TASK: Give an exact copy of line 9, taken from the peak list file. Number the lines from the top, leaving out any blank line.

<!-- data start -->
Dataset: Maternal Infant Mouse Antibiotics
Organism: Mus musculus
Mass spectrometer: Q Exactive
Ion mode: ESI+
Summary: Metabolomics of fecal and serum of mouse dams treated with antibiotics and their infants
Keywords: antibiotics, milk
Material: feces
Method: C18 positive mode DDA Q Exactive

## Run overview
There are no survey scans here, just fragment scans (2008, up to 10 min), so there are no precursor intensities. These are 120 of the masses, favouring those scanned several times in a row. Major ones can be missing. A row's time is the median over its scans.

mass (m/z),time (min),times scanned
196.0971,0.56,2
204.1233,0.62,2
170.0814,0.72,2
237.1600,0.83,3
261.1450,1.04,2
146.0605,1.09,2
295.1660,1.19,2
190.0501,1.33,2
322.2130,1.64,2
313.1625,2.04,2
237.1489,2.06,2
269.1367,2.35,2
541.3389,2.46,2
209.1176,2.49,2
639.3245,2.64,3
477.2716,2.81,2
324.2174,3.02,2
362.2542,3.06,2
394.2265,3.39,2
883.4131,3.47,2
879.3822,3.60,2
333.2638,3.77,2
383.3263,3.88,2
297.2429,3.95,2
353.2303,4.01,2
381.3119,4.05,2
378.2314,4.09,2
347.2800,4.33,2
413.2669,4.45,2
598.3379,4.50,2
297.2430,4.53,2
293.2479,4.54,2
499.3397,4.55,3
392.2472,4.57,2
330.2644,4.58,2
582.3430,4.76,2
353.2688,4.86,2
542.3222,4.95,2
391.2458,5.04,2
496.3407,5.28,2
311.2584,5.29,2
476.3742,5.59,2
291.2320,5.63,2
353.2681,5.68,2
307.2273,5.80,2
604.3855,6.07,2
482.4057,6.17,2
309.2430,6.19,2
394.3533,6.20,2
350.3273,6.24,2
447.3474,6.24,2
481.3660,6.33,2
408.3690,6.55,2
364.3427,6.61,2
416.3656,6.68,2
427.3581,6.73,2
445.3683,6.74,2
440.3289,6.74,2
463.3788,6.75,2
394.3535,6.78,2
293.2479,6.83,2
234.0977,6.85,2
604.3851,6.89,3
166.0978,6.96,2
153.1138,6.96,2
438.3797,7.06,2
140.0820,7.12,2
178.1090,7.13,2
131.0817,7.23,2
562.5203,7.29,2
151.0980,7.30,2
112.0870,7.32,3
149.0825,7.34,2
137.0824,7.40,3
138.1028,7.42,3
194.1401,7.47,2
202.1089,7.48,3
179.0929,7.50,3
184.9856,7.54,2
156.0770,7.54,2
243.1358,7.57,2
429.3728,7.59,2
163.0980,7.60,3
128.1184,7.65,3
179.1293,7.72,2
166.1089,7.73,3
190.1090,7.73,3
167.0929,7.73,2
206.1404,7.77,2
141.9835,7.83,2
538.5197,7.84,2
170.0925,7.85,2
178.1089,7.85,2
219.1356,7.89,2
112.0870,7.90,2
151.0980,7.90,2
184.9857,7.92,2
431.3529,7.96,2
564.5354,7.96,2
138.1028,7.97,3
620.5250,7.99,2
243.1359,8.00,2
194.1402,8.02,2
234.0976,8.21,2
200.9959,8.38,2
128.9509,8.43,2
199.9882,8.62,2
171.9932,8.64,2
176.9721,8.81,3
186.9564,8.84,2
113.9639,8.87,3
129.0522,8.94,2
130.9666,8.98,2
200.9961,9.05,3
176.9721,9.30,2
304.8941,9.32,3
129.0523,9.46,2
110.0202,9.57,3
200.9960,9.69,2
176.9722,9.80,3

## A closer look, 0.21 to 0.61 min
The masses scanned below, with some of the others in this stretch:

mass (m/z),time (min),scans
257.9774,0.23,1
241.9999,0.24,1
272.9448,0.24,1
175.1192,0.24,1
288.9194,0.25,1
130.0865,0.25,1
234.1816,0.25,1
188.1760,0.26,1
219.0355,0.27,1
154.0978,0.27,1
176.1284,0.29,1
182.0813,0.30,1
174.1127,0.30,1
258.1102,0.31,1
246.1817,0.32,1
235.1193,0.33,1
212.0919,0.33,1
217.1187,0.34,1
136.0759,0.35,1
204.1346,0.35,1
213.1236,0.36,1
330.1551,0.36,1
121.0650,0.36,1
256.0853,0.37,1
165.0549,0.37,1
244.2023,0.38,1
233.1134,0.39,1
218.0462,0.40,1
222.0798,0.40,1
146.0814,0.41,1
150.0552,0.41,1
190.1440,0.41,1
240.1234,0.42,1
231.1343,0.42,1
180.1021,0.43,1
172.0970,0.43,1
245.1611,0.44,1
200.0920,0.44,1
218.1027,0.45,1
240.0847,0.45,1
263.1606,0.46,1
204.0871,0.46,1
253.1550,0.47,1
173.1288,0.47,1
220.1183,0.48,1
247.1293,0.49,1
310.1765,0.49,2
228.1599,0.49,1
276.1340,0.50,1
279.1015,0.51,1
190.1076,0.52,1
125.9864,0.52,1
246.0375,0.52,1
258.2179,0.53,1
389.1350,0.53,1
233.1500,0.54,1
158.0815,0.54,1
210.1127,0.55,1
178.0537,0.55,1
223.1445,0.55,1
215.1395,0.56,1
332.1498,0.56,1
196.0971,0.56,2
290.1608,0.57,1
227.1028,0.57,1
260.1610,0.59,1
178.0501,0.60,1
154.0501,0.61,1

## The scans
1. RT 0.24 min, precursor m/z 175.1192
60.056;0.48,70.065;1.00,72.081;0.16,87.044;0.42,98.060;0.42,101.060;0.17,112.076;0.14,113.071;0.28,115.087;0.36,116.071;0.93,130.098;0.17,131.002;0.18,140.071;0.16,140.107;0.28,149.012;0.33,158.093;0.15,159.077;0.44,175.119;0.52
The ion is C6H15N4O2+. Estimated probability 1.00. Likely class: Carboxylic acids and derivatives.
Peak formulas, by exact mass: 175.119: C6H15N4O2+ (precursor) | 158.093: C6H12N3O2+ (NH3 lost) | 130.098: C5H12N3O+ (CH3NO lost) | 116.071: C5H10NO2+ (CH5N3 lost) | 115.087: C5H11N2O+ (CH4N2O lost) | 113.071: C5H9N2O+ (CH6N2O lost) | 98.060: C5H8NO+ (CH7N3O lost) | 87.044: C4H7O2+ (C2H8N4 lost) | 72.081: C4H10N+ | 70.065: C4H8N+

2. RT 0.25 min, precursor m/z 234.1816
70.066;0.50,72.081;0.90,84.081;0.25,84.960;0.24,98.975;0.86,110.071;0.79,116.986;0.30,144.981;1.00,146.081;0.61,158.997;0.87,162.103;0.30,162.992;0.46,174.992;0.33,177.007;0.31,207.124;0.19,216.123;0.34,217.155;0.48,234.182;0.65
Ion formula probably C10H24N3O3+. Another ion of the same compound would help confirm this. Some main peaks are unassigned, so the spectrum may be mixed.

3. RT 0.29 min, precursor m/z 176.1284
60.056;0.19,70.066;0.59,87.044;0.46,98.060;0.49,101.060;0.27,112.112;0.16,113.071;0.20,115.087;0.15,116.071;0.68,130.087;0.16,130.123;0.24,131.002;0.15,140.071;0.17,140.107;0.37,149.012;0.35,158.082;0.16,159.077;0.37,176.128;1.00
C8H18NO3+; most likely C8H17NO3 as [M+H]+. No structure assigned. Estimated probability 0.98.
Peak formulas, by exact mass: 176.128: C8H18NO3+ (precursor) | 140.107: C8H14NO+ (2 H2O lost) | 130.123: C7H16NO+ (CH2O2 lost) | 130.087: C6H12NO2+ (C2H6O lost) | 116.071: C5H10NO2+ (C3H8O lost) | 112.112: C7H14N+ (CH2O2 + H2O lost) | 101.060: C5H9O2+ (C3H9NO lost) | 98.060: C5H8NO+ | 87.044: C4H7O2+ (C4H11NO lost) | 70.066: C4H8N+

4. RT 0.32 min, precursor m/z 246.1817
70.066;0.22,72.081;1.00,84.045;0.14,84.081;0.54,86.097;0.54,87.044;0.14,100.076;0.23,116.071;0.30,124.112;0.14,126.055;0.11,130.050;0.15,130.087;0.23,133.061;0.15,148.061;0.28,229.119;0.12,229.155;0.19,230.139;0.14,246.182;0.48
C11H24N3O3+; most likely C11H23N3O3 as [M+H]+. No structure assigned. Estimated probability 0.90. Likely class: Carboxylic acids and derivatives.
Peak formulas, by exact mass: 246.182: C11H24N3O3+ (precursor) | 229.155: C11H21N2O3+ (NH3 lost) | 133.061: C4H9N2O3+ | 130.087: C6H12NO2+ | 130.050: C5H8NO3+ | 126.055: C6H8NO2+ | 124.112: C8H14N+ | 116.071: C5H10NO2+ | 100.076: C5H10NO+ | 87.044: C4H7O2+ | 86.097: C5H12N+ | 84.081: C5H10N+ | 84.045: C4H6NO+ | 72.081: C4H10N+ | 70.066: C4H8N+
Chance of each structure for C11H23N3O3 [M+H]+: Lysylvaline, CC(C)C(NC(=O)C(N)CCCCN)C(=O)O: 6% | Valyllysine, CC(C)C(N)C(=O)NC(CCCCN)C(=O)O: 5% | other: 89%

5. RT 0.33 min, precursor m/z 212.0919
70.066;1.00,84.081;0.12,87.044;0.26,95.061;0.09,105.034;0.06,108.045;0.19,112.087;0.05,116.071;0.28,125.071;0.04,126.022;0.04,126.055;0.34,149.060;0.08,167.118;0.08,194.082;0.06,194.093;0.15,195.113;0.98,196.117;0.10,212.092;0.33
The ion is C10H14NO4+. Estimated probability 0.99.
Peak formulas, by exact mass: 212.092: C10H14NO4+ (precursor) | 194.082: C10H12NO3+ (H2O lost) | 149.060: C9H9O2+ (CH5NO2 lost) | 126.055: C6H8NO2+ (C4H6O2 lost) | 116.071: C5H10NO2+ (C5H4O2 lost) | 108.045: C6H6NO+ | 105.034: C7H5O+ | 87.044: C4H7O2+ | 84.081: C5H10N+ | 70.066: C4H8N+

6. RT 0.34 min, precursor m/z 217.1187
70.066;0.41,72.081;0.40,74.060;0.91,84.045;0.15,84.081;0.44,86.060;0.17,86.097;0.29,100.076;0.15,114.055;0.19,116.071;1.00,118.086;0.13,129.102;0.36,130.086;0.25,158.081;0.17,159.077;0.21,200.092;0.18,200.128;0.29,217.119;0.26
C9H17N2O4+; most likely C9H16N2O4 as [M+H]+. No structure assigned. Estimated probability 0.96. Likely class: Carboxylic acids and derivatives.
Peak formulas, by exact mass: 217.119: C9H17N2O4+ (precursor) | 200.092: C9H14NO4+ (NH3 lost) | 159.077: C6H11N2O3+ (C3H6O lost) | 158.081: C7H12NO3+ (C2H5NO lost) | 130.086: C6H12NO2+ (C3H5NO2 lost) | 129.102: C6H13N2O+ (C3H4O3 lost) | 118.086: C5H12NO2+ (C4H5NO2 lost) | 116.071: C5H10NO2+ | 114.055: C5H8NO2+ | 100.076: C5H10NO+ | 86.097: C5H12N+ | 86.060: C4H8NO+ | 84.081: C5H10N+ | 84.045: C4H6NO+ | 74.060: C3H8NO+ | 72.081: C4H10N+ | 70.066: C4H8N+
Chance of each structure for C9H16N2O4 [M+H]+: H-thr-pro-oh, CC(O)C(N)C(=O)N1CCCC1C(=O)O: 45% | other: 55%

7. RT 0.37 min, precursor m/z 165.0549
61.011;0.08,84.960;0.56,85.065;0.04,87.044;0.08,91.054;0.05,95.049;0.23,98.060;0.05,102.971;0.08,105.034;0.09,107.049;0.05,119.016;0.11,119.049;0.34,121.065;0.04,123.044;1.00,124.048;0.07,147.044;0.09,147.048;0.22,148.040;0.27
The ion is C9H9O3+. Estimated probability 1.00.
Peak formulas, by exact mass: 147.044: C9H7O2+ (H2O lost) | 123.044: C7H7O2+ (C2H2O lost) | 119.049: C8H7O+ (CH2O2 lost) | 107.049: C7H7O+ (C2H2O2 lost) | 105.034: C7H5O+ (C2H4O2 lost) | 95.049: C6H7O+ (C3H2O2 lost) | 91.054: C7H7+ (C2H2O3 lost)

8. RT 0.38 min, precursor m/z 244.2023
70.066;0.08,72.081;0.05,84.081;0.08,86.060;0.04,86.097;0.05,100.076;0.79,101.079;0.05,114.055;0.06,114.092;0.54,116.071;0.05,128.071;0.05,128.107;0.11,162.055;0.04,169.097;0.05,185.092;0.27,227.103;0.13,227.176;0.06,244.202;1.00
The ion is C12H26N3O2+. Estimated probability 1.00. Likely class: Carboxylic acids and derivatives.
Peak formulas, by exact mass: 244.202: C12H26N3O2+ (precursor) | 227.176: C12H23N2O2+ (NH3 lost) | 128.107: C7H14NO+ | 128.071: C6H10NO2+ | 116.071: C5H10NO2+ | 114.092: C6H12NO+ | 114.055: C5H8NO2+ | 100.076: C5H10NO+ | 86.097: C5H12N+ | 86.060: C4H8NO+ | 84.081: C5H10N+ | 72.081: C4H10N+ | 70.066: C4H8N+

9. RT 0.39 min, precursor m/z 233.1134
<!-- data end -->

## Run overview